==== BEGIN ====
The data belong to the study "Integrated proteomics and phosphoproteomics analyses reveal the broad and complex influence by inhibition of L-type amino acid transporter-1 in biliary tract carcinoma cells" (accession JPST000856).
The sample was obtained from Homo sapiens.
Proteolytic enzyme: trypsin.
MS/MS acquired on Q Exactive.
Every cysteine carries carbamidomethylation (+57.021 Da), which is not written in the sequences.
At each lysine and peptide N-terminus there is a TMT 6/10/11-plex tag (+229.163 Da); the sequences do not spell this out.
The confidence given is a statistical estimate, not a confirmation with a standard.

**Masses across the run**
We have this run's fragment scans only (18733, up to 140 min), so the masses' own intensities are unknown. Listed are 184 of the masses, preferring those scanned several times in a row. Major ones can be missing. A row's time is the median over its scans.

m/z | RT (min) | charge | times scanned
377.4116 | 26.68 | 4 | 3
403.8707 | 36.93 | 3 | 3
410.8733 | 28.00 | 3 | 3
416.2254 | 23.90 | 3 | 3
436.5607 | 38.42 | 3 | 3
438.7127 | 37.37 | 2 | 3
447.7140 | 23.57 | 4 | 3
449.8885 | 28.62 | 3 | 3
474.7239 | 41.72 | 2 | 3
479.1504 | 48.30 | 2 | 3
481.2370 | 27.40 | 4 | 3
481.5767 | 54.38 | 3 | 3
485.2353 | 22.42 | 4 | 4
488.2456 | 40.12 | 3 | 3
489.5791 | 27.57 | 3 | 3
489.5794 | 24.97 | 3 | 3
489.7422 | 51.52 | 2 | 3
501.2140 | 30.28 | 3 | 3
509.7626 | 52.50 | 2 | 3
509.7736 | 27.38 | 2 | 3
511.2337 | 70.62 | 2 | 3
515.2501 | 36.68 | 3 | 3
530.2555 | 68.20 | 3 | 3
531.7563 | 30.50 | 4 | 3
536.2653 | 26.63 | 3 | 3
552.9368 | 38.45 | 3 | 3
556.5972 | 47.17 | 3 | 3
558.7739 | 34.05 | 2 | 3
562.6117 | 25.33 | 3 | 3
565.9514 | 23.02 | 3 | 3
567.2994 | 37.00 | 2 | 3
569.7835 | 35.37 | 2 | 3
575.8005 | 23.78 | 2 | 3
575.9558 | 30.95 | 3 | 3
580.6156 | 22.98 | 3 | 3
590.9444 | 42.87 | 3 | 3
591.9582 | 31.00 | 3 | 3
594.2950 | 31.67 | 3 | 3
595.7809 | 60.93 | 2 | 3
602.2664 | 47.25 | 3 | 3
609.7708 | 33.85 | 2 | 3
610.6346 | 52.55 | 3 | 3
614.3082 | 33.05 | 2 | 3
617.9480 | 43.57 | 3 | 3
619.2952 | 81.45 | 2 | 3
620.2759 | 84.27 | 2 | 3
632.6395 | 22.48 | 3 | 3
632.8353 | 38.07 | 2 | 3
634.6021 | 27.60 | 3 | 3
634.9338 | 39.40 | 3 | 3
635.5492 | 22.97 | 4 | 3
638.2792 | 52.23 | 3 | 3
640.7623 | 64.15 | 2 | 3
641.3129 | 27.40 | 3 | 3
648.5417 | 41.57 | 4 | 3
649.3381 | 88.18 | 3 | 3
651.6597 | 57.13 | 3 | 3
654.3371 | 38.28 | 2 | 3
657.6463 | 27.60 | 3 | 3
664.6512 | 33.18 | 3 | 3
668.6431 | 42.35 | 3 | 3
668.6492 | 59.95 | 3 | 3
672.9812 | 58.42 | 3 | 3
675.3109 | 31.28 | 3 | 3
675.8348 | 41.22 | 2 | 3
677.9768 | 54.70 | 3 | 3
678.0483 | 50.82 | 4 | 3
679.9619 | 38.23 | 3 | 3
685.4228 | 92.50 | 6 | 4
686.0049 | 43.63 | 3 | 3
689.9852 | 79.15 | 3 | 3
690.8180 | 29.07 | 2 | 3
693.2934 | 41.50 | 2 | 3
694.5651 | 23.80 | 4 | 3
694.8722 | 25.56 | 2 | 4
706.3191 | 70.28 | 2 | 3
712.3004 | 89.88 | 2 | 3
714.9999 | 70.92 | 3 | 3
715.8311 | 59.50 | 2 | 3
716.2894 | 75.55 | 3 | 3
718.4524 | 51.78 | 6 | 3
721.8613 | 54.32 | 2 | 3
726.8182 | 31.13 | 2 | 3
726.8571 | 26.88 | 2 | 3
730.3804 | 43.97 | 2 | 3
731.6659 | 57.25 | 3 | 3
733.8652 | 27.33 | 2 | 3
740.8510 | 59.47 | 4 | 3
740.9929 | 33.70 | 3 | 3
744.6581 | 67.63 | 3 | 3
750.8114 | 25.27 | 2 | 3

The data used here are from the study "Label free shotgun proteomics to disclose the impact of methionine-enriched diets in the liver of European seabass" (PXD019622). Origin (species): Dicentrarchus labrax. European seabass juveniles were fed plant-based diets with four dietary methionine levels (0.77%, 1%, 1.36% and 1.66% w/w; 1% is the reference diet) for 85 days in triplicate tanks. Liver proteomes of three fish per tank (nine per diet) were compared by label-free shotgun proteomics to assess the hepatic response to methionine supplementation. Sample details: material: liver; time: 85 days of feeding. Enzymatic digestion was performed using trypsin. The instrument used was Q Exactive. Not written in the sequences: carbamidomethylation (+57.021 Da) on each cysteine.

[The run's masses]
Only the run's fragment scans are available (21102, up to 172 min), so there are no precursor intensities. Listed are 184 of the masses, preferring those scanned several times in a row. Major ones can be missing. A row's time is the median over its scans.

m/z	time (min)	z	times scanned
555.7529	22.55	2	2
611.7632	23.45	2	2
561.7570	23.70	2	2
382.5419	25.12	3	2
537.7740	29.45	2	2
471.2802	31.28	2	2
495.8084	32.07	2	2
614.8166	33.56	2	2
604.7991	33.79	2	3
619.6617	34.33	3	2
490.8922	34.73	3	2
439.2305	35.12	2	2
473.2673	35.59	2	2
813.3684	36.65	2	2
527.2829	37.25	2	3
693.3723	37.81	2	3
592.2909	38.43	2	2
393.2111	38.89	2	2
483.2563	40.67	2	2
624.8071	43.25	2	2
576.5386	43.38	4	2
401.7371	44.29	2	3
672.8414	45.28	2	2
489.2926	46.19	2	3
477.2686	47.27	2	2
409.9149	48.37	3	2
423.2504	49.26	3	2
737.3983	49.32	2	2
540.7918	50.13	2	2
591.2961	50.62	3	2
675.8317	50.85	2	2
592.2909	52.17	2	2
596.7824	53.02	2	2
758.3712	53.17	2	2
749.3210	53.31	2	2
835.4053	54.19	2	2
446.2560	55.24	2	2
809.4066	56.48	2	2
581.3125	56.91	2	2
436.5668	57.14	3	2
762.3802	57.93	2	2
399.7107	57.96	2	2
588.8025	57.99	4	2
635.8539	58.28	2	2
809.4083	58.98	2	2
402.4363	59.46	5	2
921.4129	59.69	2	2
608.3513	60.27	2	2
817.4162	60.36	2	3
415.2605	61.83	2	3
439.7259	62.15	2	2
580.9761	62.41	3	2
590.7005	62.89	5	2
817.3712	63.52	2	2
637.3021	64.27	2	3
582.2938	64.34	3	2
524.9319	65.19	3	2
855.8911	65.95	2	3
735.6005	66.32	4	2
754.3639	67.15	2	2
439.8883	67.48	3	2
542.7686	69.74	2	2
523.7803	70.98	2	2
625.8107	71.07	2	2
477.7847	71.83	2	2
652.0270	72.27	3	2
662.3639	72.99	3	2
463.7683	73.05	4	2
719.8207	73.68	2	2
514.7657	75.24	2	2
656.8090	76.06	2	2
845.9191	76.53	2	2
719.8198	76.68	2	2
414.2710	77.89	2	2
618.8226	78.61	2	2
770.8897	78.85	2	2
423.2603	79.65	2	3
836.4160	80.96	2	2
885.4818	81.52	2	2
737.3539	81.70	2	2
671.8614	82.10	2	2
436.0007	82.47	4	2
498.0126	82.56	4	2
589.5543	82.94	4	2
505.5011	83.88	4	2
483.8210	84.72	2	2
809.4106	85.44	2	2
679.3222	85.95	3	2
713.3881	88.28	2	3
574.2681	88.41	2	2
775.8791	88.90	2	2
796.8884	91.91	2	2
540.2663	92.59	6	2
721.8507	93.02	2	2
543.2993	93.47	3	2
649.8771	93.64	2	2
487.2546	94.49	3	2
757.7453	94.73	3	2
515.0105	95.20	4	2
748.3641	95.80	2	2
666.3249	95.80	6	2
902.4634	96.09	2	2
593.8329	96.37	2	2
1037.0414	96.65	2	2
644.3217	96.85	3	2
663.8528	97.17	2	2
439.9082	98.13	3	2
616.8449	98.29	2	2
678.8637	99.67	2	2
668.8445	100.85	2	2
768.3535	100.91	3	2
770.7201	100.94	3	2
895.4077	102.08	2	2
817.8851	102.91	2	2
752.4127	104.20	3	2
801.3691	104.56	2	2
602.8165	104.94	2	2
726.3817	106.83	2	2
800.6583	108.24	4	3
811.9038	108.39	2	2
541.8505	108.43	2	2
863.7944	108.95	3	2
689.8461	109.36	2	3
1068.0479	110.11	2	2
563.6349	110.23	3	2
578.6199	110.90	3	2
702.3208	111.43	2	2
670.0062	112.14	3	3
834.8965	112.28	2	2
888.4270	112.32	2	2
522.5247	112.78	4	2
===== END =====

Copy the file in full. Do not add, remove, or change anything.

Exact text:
The data belong to the study "Integrated proteomics and phosphoproteomics analyses reveal the broad and complex influence by inhibition of L-type amino acid transporter-1 in biliary tract carcinoma cells" (accession JPST000856).
The sample was obtained from Homo sapiens.
Proteolytic enzyme: trypsin.
MS/MS acquired on Q Exactive.
Every cysteine carries carbamidomethylation (+57.021 Da), which is not written in the sequences.
At each lysine and peptide N-terminus there is a TMT 6/10/11-plex tag (+229.163 Da); the sequences do not spell this out.
The confidence given is a statistical estimate, not a confirmation with a standard.

**Masses across the run**
We have this run's fragment scans only (18733, up to 140 min), so the masses' own intensities are unknown. Listed are 184 of the masses, preferring those scanned several times in a row. Major ones can be missing. A row's time is the median over its scans.

m/z | RT (min) | charge | times scanned
377.4116 | 26.68 | 4 | 3
403.8707 | 36.93 | 3 | 3
410.8733 | 28.00 | 3 | 3
416.2254 | 23.90 | 3 | 3
436.5607 | 38.42 | 3 | 3
438.7127 | 37.37 | 2 | 3
447.7140 | 23.57 | 4 | 3
449.8885 | 28.62 | 3 | 3
474.7239 | 41.72 | 2 | 3
479.1504 | 48.30 | 2 | 3
481.2370 | 27.40 | 4 | 3
481.5767 | 54.38 | 3 | 3
485.2353 | 22.42 | 4 | 4
488.2456 | 40.12 | 3 | 3
489.5791 | 27.57 | 3 | 3
489.5794 | 24.97 | 3 | 3
489.7422 | 51.52 | 2 | 3
501.2140 | 30.28 | 3 | 3
509.7626 | 52.50 | 2 | 3
509.7736 | 27.38 | 2 | 3
511.2337 | 70.62 | 2 | 3
515.2501 | 36.68 | 3 | 3
530.2555 | 68.20 | 3 | 3
531.7563 | 30.50 | 4 | 3
536.2653 | 26.63 | 3 | 3
552.9368 | 38.45 | 3 | 3
556.5972 | 47.17 | 3 | 3
558.7739 | 34.05 | 2 | 3
562.6117 | 25.33 | 3 | 3
565.9514 | 23.02 | 3 | 3
567.2994 | 37.00 | 2 | 3
569.7835 | 35.37 | 2 | 3
575.8005 | 23.78 | 2 | 3
575.9558 | 30.95 | 3 | 3
580.6156 | 22.98 | 3 | 3
590.9444 | 42.87 | 3 | 3
591.9582 | 31.00 | 3 | 3
594.2950 | 31.67 | 3 | 3
595.7809 | 60.93 | 2 | 3
602.2664 | 47.25 | 3 | 3
609.7708 | 33.85 | 2 | 3
610.6346 | 52.55 | 3 | 3
614.3082 | 33.05 | 2 | 3
617.9480 | 43.57 | 3 | 3
619.2952 | 81.45 | 2 | 3
620.2759 | 84.27 | 2 | 3
632.6395 | 22.48 | 3 | 3
632.8353 | 38.07 | 2 | 3
634.6021 | 27.60 | 3 | 3
634.9338 | 39.40 | 3 | 3
635.5492 | 22.97 | 4 | 3
638.2792 | 52.23 | 3 | 3
640.7623 | 64.15 | 2 | 3
641.3129 | 27.40 | 3 | 3
648.5417 | 41.57 | 4 | 3
649.3381 | 88.18 | 3 | 3
651.6597 | 57.13 | 3 | 3
654.3371 | 38.28 | 2 | 3
657.6463 | 27.60 | 3 | 3
664.6512 | 33.18 | 3 | 3
668.6431 | 42.35 | 3 | 3
668.6492 | 59.95 | 3 | 3
672.9812 | 58.42 | 3 | 3
675.3109 | 31.28 | 3 | 3
675.8348 | 41.22 | 2 | 3
677.9768 | 54.70 | 3 | 3
678.0483 | 50.82 | 4 | 3
679.9619 | 38.23 | 3 | 3
685.4228 | 92.50 | 6 | 4
686.0049 | 43.63 | 3 | 3
689.9852 | 79.15 | 3 | 3
690.8180 | 29.07 | 2 | 3
693.2934 | 41.50 | 2 | 3
694.5651 | 23.80 | 4 | 3
694.8722 | 25.56 | 2 | 4
706.3191 | 70.28 | 2 | 3
712.3004 | 89.88 | 2 | 3
714.9999 | 70.92 | 3 | 3
715.8311 | 59.50 | 2 | 3
716.2894 | 75.55 | 3 | 3
718.4524 | 51.78 | 6 | 3
721.8613 | 54.32 | 2 | 3
726.8182 | 31.13 | 2 | 3
726.8571 | 26.88 | 2 | 3
730.3804 | 43.97 | 2 | 3
731.6659 | 57.25 | 3 | 3
733.8652 | 27.33 | 2 | 3
740.8510 | 59.47 | 4 | 3
740.9929 | 33.70 | 3 | 3
744.6581 | 67.63 | 3 | 3
750.8114 | 25.27 | 2 | 3

The data used here are from the study "Label free shotgun proteomics to disclose the impact of methionine-enriched diets in the liver of European seabass" (PXD019622). Origin (species): Dicentrarchus labrax. European seabass juveniles were fed plant-based diets with four dietary methionine levels (0.77%, 1%, 1.36% and 1.66% w/w; 1% is the reference diet) for 85 days in triplicate tanks. Liver proteomes of three fish per tank (nine per diet) were compared by label-free shotgun proteomics to assess the hepatic response to methionine supplementation. Sample details: material: liver; time: 85 days of feeding. Enzymatic digestion was performed using trypsin. The instrument used was Q Exactive. Not written in the sequences: carbamidomethylation (+57.021 Da) on each cysteine.

[The run's masses]
Only the run's fragment scans are available (21102, up to 172 min), so there are no precursor intensities. Listed are 184 of the masses, preferring those scanned several times in a row. Major ones can be missing. A row's time is the median over its scans.

m/z	time (min)	z	times scanned
555.7529	22.55	2	2
611.7632	23.45	2	2
561.7570	23.70	2	2
382.5419	25.12	3	2
537.7740	29.45	2	2
471.2802	31.28	2	2
495.8084	32.07	2	2
614.8166	33.56	2	2
604.7991	33.79	2	3
619.6617	34.33	3	2
490.8922	34.73	3	2
439.2305	35.12	2	2
473.2673	35.59	2	2
813.3684	36.65	2	2
527.2829	37.25	2	3
693.3723	37.81	2	3
592.2909	38.43	2	2
393.2111	38.89	2	2
483.2563	40.67	2	2
624.8071	43.25	2	2
576.5386	43.38	4	2
401.7371	44.29	2	3
672.8414	45.28	2	2
489.2926	46.19	2	3
477.2686	47.27	2	2
409.9149	48.37	3	2
423.2504	49.26	3	2
737.3983	49.32	2	2
540.7918	50.13	2	2
591.2961	50.62	3	2
675.8317	50.85	2	2
592.2909	52.17	2	2
596.7824	53.02	2	2
758.3712	53.17	2	2
749.3210	53.31	2	2
835.4053	54.19	2	2
446.2560	55.24	2	2
809.4066	56.48	2	2
581.3125	56.91	2	2
436.5668	57.14	3	2
762.3802	57.93	2	2
399.7107	57.96	2	2
588.8025	57.99	4	2
635.8539	58.28	2	2
809.4083	58.98	2	2
402.4363	59.46	5	2
921.4129	59.69	2	2
608.3513	60.27	2	2
817.4162	60.36	2	3
415.2605	61.83	2	3
439.7259	62.15	2	2
580.9761	62.41	3	2
590.7005	62.89	5	2
817.3712	63.52	2	2
637.3021	64.27	2	3
582.2938	64.34	3	2
524.9319	65.19	3	2
855.8911	65.95	2	3
735.6005	66.32	4	2
754.3639	67.15	2	2
439.8883	67.48	3	2
542.7686	69.74	2	2
523.7803	70.98	2	2
625.8107	71.07	2	2
477.7847	71.83	2	2
652.0270	72.27	3	2
662.3639	72.99	3	2
463.7683	73.05	4	2
719.8207	73.68	2	2
514.7657	75.24	2	2
656.8090	76.06	2	2
845.9191	76.53	2	2
719.8198	76.68	2	2
414.2710	77.89	2	2
618.8226	78.61	2	2
770.8897	78.85	2	2
423.2603	79.65	2	3
836.4160	80.96	2	2
885.4818	81.52	2	2
737.3539	81.70	2	2
671.8614	82.10	2	2
436.0007	82.47	4	2
498.0126	82.56	4	2
589.5543	82.94	4	2
505.5011	83.88	4	2
483.8210	84.72	2	2
809.4106	85.44	2	2
679.3222	85.95	3	2
713.3881	88.28	2	3
574.2681	88.41	2	2
775.8791	88.90	2	2
796.8884	91.91	2	2
540.2663	92.59	6	2
721.8507	93.02	2	2
543.2993	93.47	3	2
649.8771	93.64	2	2
487.2546	94.49	3	2
757.7453	94.73	3	2
515.0105	95.20	4	2
748.3641	95.80	2	2
666.3249	95.80	6	2
902.4634	96.09	2	2
593.8329	96.37	2	2
1037.0414	96.65	2	2
644.3217	96.85	3	2
663.8528	97.17	2	2
439.9082	98.13	3	2
616.8449	98.29	2	2
678.8637	99.67	2	2
668.8445	100.85	2	2
768.3535	100.91	3	2
770.7201	100.94	3	2
895.4077	102.08	2	2
817.8851	102.91	2	2
752.4127	104.20	3	2
801.3691	104.56	2	2
602.8165	104.94	2	2
726.3817	106.83	2	2
800.6583	108.24	4	3
811.9038	108.39	2	2
541.8505	108.43	2	2
863.7944	108.95	3	2
689.8461	109.36	2	3
1068.0479	110.11	2	2
563.6349	110.23	3	2
578.6199	110.90	3	2
702.3208	111.43	2	2
670.0062	112.14	3	3
834.8965	112.28	2	2
888.4270	112.32	2	2
522.5247	112.78	4	2